October 22, 2012 / 12:32 AM / 7 years ago

Global shares falter, but U.S. stocks, euro gain

NEW YORK (Reuters) - Global stocks faltered on Monday on weak corporate results and outlooks, while the euro gained after a regional vote in Spain was seen as moving a solution to the euro zone debt crisis one step closer.

A city trader monitors stock prices in London.

U.S. stocks eked out gains in a late-day rally that was helped by a 4 percent gain in Apple Inc, which reports earnings later in the week. The tech heavyweight provided the biggest boost to the benchmark S&P 500 index.

Trading also was influenced by heavy-equipment maker Caterpillar Inc (CAT.N) after it slashed its 2012 forecast and warned that the global economy was slowing more quickly than it had expected.

Caterpillar’s outlook helped oil prices to retreat and put the S&P 500 on track for almost the entire session for a third straight decline after it suffered its worst one-day fall since late June on Friday. But the S&P closed 0.04 percent higher after the surge in Apple.

Peter Kenny, a managing director at Knight Capital in Jersey City, New Jersey, said with 15 days to go until the U.S. presidential election on November 6, investors are hesitant, with the economy close to a stall and the euro zone still a concern.

“It’s more of a wait-and-see. Once we have some clarity on the political front, I think people are going to be more than willing to put some bets on the table,” Kenny said.

Of the 123 S&P 500 companies that have reported results, 60.2 percent have topped analysts’ expectations for earnings. But 61 percent have missed revenue forecasts, according to Thomson Reuters data.

“The majority of earnings so far have been on the weak side and a number of high-profile companies have issued profit warnings, making investors a little more cautious about the outlook for profits in 2013,” said Michael Sheldon, chief market strategist at RDM Financial, in Westport, Connecticut.

The Dow Jones industrial average .DJI closed up 2.38 points, or 0.02 percent, at 13,345.89. The Standard & Poor's 500 Index .SPX rose 0.62 point, or 0.04 percent, at 1,433.81. The Nasdaq Composite Index .IXIC climbed 11.33 points, or 0.38 percent, at 3,016.96.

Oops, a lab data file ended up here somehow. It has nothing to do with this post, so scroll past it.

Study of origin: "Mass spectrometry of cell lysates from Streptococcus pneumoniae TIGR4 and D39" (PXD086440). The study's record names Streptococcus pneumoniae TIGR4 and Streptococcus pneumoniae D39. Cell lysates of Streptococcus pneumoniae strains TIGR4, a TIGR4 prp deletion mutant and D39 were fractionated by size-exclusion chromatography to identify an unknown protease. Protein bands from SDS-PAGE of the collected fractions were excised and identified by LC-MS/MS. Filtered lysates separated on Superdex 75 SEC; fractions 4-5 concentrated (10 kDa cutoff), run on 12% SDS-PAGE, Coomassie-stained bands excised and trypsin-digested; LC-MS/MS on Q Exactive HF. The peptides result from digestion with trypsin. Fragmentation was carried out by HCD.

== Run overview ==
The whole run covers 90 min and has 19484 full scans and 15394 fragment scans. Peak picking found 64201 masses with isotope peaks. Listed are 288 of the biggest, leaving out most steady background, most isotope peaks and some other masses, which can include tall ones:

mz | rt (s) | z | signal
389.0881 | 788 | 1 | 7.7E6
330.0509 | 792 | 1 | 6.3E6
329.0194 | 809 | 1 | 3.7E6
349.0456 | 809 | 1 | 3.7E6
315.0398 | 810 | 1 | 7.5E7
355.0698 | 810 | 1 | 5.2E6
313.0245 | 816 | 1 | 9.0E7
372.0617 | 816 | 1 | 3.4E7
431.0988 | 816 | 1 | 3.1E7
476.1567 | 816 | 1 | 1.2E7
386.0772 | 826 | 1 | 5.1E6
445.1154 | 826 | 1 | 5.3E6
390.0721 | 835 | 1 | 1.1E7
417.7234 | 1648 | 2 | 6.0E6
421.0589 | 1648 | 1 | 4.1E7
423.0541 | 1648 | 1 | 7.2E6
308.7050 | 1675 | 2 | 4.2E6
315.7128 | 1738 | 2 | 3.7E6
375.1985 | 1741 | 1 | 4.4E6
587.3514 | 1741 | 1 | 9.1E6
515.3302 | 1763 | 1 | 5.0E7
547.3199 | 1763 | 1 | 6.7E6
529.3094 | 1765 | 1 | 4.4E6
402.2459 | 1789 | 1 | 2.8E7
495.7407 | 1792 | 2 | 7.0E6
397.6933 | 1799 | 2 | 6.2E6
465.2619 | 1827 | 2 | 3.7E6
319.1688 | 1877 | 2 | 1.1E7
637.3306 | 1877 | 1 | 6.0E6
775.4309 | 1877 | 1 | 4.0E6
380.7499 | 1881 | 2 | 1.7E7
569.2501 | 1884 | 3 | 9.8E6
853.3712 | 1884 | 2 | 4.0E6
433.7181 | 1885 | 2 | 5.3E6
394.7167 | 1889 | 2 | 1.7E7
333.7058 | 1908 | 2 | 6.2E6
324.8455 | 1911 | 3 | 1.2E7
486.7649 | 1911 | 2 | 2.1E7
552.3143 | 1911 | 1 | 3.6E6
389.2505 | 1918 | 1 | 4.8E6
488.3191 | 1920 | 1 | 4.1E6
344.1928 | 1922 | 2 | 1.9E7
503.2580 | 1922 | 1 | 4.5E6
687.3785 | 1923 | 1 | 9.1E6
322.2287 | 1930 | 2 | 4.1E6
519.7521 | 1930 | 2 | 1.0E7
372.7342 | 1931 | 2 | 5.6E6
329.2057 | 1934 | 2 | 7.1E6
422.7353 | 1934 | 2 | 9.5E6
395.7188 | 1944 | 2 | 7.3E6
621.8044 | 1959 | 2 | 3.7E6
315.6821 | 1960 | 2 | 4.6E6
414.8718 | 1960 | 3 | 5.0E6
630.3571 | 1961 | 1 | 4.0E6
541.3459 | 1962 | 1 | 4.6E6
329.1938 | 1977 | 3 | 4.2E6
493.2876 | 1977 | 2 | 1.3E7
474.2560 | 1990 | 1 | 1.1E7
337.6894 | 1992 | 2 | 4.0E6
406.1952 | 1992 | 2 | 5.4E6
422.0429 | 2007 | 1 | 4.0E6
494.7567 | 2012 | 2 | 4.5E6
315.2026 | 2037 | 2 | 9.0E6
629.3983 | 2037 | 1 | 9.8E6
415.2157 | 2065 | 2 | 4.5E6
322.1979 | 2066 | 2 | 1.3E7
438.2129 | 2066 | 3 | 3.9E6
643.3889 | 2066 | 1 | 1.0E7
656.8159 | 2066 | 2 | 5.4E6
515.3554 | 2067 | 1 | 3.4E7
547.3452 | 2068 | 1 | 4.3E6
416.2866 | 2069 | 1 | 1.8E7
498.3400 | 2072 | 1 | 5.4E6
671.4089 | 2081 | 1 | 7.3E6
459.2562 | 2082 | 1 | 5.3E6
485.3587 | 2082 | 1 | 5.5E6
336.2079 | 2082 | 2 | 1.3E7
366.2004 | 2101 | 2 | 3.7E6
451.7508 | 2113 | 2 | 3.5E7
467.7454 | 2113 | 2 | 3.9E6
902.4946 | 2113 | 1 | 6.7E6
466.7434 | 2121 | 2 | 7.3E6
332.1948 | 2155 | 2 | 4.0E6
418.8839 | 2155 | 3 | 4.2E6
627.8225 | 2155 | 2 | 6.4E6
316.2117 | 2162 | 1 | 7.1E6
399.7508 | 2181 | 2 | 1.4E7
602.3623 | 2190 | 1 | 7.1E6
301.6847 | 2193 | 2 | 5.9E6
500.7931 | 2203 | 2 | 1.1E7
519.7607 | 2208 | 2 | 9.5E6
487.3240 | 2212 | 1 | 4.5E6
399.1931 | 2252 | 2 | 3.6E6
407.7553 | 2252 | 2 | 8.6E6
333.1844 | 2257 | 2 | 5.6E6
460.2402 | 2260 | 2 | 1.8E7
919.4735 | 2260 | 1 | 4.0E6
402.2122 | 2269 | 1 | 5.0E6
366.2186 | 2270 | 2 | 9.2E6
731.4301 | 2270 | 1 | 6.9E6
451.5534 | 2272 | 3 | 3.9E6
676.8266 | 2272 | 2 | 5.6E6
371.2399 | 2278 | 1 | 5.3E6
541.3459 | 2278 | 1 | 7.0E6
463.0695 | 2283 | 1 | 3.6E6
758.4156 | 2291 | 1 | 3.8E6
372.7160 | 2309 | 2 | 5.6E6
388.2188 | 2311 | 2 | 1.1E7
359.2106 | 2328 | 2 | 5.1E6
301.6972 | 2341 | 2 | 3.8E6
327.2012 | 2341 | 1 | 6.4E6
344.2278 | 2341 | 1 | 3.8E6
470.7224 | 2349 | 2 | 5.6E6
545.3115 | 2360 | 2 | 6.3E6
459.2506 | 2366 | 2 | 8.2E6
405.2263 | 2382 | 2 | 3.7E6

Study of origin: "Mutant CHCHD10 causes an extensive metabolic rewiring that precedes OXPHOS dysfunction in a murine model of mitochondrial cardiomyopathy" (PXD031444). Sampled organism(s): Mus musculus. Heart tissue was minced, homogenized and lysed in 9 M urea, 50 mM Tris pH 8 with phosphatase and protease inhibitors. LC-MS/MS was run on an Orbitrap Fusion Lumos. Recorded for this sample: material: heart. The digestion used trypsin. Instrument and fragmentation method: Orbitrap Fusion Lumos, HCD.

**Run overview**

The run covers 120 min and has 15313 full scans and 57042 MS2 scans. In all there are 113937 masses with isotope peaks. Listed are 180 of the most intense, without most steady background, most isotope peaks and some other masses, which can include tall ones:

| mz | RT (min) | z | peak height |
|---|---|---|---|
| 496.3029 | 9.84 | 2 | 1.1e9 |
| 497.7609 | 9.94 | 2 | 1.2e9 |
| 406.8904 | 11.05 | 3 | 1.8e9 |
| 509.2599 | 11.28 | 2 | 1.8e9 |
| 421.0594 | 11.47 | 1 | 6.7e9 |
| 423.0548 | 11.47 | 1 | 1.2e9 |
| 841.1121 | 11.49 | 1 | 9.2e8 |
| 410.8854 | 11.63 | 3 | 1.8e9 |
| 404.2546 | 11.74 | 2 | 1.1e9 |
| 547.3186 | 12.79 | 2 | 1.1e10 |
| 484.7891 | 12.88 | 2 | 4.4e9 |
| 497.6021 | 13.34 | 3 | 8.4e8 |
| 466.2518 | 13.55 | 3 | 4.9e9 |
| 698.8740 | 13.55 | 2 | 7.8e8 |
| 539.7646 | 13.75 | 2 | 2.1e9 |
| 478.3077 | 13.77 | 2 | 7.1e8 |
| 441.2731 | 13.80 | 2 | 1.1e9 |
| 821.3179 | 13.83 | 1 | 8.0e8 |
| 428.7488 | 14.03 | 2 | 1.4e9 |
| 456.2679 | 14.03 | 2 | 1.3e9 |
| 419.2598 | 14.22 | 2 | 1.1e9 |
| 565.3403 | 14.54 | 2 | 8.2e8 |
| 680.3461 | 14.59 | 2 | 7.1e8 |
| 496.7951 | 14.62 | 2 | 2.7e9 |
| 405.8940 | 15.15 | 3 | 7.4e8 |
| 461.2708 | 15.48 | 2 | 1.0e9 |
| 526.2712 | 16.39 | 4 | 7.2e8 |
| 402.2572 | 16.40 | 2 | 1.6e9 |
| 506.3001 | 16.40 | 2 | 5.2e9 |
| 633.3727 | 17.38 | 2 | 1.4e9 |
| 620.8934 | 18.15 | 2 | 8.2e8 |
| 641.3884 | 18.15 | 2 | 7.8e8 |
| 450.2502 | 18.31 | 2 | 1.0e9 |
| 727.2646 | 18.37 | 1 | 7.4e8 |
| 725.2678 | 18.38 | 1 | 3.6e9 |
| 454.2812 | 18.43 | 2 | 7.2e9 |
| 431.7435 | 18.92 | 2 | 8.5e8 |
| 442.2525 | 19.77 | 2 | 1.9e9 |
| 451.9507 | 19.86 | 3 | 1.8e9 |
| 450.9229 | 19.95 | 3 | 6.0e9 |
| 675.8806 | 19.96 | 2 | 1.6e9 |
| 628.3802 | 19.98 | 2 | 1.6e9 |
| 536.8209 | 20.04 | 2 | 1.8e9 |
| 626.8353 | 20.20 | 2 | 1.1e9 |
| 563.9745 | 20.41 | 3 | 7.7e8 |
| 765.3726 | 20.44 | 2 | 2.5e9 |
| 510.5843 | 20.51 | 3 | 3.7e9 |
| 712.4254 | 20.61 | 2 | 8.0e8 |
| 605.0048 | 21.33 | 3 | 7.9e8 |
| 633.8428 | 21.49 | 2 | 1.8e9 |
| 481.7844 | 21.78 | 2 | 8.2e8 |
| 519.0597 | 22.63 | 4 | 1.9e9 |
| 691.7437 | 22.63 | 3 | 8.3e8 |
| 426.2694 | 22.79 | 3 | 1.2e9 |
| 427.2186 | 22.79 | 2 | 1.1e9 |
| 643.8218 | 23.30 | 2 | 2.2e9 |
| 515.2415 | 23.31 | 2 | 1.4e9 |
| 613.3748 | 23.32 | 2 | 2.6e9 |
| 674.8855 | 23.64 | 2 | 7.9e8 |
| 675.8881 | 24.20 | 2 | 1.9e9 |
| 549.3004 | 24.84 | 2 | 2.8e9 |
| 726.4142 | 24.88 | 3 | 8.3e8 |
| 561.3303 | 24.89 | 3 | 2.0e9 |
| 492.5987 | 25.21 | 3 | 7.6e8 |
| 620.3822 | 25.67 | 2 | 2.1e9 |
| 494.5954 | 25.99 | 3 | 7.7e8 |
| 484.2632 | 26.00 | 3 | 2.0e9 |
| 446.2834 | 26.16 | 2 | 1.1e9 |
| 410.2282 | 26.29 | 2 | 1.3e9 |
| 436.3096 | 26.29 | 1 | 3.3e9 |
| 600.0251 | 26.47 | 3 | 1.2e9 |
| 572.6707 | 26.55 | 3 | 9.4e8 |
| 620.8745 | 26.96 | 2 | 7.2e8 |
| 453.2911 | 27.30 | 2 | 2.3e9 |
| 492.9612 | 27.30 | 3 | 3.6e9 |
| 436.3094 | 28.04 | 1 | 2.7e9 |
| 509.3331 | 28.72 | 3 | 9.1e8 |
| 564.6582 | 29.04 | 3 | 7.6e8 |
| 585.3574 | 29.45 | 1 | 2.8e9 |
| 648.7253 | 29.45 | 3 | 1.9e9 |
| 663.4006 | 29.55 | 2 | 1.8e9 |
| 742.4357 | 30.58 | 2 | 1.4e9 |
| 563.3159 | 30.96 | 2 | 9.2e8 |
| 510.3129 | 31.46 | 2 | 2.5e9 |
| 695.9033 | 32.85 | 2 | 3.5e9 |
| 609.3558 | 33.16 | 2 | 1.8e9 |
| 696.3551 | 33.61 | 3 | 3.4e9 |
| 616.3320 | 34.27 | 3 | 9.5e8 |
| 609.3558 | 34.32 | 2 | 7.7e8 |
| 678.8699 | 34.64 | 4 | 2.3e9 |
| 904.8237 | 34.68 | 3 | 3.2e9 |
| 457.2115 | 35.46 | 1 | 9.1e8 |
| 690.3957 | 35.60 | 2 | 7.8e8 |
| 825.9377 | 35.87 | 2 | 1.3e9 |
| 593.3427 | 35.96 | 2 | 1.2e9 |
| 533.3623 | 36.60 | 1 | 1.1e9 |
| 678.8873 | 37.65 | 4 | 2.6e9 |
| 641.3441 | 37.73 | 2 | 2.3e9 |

Shares of Caterpillar, considered a bellwether for the economy, rose and fell in rocky trade. Caterpillar closed up 1.5 percent at $85.08.

“Caterpillar is a cyclical stock, and there’s always a battle between a slowdown in the economy and growth expectations,” said Shawn Hackett, president at Hackett Financial Advisors in Boynton Beach, Florida. “The stock is extremely volatile during periods when the economic outlook is uncertain.”

Caterpillar’s lowered outlook helped push European shares lower as it echoed other corporate views in recent weeks. By the European market close, all STOXX Europe 600 sectors except financials were negative.

The news from the U.S. heavy equipment manufacturer “is being treated as more macro than just a set of company results, and with a lack of other news flow today, I think people are being cautious on the back of it,” said Will Hedden, a trader at IG Markets.

In Europe, the FTSEurofirst 300 index .FTEU3 of top European shares fell 0.4 percent to close at 1,107.42. The STOXX Europe 600 fell 1.1 percent.

European shares earlier had traded higher on renewed expectations Spain was moving closer to seeking a bailout, but the decline in U.S. equity markets pulled Europe down.

The euro rose after Spanish Prime Minister Mariano Rajoy’s party retained an absolute majority in the parliament of his home region of Galicia on Sunday, a result seen as overcoming a hurdle to Spain’s formally requesting a bailout.

According to European officials and analysts, Rajoy had wanted to wait until the election results. A bailout request would trigger the European Central Bank’s bond-buying program aimed at lowering Spain’s high borrowing costs.

The euro was up 0.3 percent against the dollar at 1.3055. The U.S. dollar index .DXY fell 0.03 percent to 79.594.

Oil prices edged lower in choppy trading as economic concerns, in addition to expected production and pipeline restarts, offset fears about Middle East turmoil and the potential threat to the region’s supply.

The Caterpillar warning, along with data showing tumbling Japanese exports, weighed on crude oil, pushing Brent to below $110 per barrel.

Slideshow (2 Images)

Brent crude for December delivery fell 70 cents to settle at $109.44 per barrel. U.S. oil settled down $1.32 at $88.73 a barrel.

U.S. Treasury prices slipped, erasing some of Friday’s gains, as investors pressured prices before the sale of $99 billion of U.S. government debt this week.

The benchmark 10-year U.S. Treasury note was down 14/32 in price to yield 1.8134 percent.

Reporting by Herbert Lash, Additional reporting by Richard Hubbard; Editing by Dan Grebler and Kenneth Barry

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